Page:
A new four-year pact between the city and the police union provides a 13.9 percent raise to more than 100 police officers.
But one city councilor opposed the agreement because it doesn’t ask officers to pay enough for their health care.
“Everything was negotiated in good faith,” said Mayor Art Ward. He said both the city and the union had to give up items they wanted during negotiations.
Ward called the pact “a good compromise” that benefits taxpayers and the union.
The retroactive deal gives a 3-percent raise for 2007, 3.25-percent for 2008 and 3.5-percent in each of the final two years of the contract.
The contract also increases the share of health insurance costs paid by officers from the current 5 percent to 8.5 percent by 2010. That’s the highest figure that any city union outside the school system has yet agreed to cough up.
There’s no change in the existing pension provisions, Personnel Director Diane Ferguson said.
Five of the six city councilors backed the agreement, with only rookie Republican Ken Cockayne voting against it.
Cockayne said Wednesday that he didn’t have a problem with the pay hikes, but wanted a three-year agreement and a better deal for taxpayers on employee health care.
But Ward said the salary increases “are very comparable to communities that we’re basically competing with as far as retention of accredited police officers.
“It brings us up to being competitive,” Ward said.
The risk of paying less than the going rate is that the city will train new officers so they can become accredited and then they’ll leave for jobs elsewhere.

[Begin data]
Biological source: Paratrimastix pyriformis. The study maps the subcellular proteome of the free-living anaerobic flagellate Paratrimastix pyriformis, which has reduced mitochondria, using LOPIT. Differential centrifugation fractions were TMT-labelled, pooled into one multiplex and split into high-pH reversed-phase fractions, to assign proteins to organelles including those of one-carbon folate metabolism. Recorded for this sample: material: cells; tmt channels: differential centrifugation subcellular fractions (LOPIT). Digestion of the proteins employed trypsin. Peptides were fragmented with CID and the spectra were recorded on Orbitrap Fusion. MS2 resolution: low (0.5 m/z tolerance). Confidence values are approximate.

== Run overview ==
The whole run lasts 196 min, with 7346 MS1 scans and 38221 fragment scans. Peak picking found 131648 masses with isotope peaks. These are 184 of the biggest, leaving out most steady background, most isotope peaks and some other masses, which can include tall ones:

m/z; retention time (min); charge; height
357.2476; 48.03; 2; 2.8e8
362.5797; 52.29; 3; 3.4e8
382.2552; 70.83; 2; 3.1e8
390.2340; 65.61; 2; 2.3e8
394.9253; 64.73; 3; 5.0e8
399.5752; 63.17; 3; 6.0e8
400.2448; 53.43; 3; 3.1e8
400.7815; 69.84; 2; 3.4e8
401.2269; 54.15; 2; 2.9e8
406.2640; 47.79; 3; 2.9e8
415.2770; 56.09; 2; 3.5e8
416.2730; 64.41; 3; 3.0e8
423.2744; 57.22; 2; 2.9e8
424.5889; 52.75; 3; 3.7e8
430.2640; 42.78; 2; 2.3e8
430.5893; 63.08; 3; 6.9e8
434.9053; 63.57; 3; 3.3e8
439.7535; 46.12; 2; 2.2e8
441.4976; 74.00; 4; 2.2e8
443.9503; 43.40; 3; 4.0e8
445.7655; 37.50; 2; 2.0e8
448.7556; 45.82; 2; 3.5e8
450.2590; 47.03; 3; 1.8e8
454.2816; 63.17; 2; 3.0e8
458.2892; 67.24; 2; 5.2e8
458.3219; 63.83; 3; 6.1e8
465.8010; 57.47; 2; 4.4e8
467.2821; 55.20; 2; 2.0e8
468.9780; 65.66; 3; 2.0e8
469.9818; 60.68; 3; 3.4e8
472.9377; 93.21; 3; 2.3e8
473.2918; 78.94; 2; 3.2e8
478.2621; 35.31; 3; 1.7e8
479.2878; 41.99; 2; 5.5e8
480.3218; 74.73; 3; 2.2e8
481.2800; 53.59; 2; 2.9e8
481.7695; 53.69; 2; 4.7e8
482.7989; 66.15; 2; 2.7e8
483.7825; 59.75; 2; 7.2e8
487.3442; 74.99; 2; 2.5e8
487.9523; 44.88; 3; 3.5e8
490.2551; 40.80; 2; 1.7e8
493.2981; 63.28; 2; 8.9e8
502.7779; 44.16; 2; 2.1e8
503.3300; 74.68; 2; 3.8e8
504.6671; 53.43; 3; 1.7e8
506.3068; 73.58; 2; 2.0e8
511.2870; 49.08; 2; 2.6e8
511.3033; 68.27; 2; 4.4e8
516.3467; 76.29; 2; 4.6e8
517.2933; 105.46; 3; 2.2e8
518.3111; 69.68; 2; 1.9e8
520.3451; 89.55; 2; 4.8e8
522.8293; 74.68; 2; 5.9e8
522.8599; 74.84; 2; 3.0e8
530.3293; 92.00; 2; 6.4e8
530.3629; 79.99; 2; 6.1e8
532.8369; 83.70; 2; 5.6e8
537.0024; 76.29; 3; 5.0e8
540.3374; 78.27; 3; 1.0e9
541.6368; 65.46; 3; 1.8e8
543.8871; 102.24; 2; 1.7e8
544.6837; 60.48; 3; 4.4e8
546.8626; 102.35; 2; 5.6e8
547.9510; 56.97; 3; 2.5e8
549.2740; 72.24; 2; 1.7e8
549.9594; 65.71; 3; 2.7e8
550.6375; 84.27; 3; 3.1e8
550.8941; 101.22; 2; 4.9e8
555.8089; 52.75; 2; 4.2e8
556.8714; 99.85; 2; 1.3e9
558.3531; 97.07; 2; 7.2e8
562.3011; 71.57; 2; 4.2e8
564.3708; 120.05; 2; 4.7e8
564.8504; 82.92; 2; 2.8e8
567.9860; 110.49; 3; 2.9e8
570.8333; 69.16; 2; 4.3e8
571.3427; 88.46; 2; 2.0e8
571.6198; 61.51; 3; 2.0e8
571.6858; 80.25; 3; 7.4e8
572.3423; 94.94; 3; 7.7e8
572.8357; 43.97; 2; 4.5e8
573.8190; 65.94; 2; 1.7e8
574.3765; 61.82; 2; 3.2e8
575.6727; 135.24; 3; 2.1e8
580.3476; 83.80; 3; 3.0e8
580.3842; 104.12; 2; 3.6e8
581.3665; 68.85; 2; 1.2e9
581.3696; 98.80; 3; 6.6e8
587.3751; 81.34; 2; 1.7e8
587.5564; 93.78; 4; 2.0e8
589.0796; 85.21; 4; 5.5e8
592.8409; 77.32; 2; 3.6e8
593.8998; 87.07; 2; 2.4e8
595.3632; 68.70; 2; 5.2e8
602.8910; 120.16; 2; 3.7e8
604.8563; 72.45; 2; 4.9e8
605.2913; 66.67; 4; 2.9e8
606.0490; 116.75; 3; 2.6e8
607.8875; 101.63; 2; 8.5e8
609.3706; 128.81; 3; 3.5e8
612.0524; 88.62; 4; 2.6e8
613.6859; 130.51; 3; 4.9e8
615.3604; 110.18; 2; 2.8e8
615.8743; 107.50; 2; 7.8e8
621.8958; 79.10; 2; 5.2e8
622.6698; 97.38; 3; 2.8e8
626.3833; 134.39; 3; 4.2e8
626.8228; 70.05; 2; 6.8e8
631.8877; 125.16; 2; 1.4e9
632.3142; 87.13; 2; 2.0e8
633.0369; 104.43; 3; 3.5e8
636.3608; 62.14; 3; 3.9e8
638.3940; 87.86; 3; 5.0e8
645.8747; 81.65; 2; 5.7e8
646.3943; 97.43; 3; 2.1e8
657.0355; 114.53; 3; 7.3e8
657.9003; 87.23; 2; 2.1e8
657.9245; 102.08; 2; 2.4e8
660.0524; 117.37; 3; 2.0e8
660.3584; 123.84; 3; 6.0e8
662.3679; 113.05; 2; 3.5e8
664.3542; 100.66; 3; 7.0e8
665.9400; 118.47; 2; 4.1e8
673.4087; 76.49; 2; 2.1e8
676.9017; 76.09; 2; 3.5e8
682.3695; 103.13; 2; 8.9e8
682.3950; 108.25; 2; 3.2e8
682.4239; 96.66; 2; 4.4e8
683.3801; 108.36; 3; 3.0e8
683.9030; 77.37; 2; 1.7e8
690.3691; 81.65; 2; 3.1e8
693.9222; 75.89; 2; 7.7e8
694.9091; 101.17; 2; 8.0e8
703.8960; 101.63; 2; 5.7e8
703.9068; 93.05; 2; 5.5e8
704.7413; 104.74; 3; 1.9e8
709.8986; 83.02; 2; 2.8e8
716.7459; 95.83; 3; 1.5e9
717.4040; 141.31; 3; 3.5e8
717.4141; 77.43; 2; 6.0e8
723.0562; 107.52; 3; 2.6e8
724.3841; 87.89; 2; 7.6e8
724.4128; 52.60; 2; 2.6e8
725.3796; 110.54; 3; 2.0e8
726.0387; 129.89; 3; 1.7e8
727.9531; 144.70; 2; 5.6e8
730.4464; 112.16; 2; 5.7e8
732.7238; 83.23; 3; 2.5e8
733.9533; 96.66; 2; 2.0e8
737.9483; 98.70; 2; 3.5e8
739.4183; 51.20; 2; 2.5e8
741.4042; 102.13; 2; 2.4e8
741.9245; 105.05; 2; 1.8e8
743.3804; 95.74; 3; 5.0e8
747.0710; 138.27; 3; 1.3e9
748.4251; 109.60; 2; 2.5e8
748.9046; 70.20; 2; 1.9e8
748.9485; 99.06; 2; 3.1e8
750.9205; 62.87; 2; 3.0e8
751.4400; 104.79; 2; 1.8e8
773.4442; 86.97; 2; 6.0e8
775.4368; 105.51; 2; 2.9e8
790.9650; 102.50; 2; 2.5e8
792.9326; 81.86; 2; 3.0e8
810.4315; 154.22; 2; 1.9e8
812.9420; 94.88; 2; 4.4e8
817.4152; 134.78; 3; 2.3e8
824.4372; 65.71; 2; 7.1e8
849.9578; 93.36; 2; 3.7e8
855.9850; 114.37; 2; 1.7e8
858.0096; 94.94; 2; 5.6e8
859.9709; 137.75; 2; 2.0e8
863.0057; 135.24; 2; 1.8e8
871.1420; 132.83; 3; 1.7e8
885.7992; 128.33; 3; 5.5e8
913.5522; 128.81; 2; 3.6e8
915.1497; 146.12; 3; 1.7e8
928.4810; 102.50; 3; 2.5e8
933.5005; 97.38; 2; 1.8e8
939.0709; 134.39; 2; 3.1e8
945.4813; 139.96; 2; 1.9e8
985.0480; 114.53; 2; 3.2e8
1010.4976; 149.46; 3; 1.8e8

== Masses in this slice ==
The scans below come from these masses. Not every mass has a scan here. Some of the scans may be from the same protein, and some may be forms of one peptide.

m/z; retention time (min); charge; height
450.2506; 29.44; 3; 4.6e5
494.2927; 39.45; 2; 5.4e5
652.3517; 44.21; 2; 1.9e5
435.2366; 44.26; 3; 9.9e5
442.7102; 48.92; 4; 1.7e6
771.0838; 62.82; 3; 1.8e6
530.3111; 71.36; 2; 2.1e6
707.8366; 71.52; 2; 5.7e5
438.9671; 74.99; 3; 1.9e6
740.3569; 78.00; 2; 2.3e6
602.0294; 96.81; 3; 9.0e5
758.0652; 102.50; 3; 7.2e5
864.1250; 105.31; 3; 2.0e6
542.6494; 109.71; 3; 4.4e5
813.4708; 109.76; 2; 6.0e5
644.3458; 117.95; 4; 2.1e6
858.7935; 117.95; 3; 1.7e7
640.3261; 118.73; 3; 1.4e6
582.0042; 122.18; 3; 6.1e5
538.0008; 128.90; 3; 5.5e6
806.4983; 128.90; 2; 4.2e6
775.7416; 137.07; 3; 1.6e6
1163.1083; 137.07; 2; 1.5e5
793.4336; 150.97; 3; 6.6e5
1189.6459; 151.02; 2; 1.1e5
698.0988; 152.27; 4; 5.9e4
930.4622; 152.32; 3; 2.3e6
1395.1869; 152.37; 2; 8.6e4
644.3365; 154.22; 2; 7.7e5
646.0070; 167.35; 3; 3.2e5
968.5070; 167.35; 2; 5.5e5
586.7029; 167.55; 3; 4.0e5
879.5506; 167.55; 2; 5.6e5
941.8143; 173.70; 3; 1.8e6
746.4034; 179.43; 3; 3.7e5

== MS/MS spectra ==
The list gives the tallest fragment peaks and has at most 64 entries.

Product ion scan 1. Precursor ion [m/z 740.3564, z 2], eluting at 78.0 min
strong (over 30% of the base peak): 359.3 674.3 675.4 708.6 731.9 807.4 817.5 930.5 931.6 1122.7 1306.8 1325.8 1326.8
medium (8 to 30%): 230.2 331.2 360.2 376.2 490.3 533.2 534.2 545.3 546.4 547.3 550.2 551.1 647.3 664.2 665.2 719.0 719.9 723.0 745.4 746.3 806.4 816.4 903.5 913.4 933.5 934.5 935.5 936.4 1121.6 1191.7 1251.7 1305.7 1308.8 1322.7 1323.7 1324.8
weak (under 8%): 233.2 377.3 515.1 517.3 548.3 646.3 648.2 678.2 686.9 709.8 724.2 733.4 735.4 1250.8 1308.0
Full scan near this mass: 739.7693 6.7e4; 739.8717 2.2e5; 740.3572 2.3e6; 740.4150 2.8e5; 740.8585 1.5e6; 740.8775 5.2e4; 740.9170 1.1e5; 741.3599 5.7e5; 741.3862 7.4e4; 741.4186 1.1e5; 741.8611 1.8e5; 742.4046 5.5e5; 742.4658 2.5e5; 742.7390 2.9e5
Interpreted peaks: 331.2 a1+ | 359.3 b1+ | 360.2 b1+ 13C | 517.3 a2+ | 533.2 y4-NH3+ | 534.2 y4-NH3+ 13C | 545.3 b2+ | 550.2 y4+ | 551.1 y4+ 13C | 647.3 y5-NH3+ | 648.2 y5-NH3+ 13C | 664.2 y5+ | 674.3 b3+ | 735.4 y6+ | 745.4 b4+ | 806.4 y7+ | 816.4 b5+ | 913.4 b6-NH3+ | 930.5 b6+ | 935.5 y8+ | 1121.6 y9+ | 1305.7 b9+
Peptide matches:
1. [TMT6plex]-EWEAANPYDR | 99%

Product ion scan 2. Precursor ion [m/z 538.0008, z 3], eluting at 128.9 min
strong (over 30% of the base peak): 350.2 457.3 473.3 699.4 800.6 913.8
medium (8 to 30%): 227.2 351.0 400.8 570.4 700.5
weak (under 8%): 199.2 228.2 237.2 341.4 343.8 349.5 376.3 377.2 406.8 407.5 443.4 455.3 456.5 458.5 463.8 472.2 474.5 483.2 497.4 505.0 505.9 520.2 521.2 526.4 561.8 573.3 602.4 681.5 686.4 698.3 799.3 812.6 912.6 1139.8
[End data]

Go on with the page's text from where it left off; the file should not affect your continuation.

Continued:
Cockayne said he wants city employees to pay at least 10 percent of the cost for their health insurance, along with higher co-pays for doctor and hospital visits.
As it is, police officers currently pay $66.44 each month as their share of a family medical plan. The city pays $1,377 more, Cockayne said.
Starting next month, officers with a family plan will pay $96.92 a month while the city will pay $1,523 monthly to cover the rest of the expense.
What that means, Cockayne said, is that every year, taxpayers are paying a much greater share of the rising health care tab than employees are.
“This was a huge deciding factor for me in voting no,” said Cockayne.
For the entire police department, employees pay $9,360 a month for their health insurance, Cockayne said. The city pays more than $150,000.
“That is why we can’t balance the budget,” he said.
Besides that, he said, the city’s plan is far more lucrative than anything the private sector has seen in years.
“It is not the Cadillac of health plans, it is the Ferrari of health plans,” Cockayne said.
Cockayne said his vote against the contract is not a reflection of any unhappiness with the job that officers do on the streets. He said the city has an excellent police force.
But, he said, taxpayers need a break.
The contract also sets an educational standard for those seeking to become sergeants and lieutenants for the first time. Starting in 2014, anyone wanting to become a sergeant needs to have at least an associate’s degree. Those seeking to become lieutenants will need a bachelor’s degree.
The city pays for college courses for police officers looking to earn a degree.
A three-year union pact reached last year between the city and 54 members of the Bristol Professionals and Supervisors Association delivered a 9.3 percent pay hike and required workers to cough up a 7.5 percent co-payment for their medical and dental insurance coverage, at the time the highest among the city’s municipal unions.
Two unions, representing the workers at City Hall and at public works, pay nothing at all toward their insurance tab. A new round of negotiations with them is set to begin soon.
The fire union is still negotiating a new agreement, Ward said. Ferguson said it’s in arbitration now.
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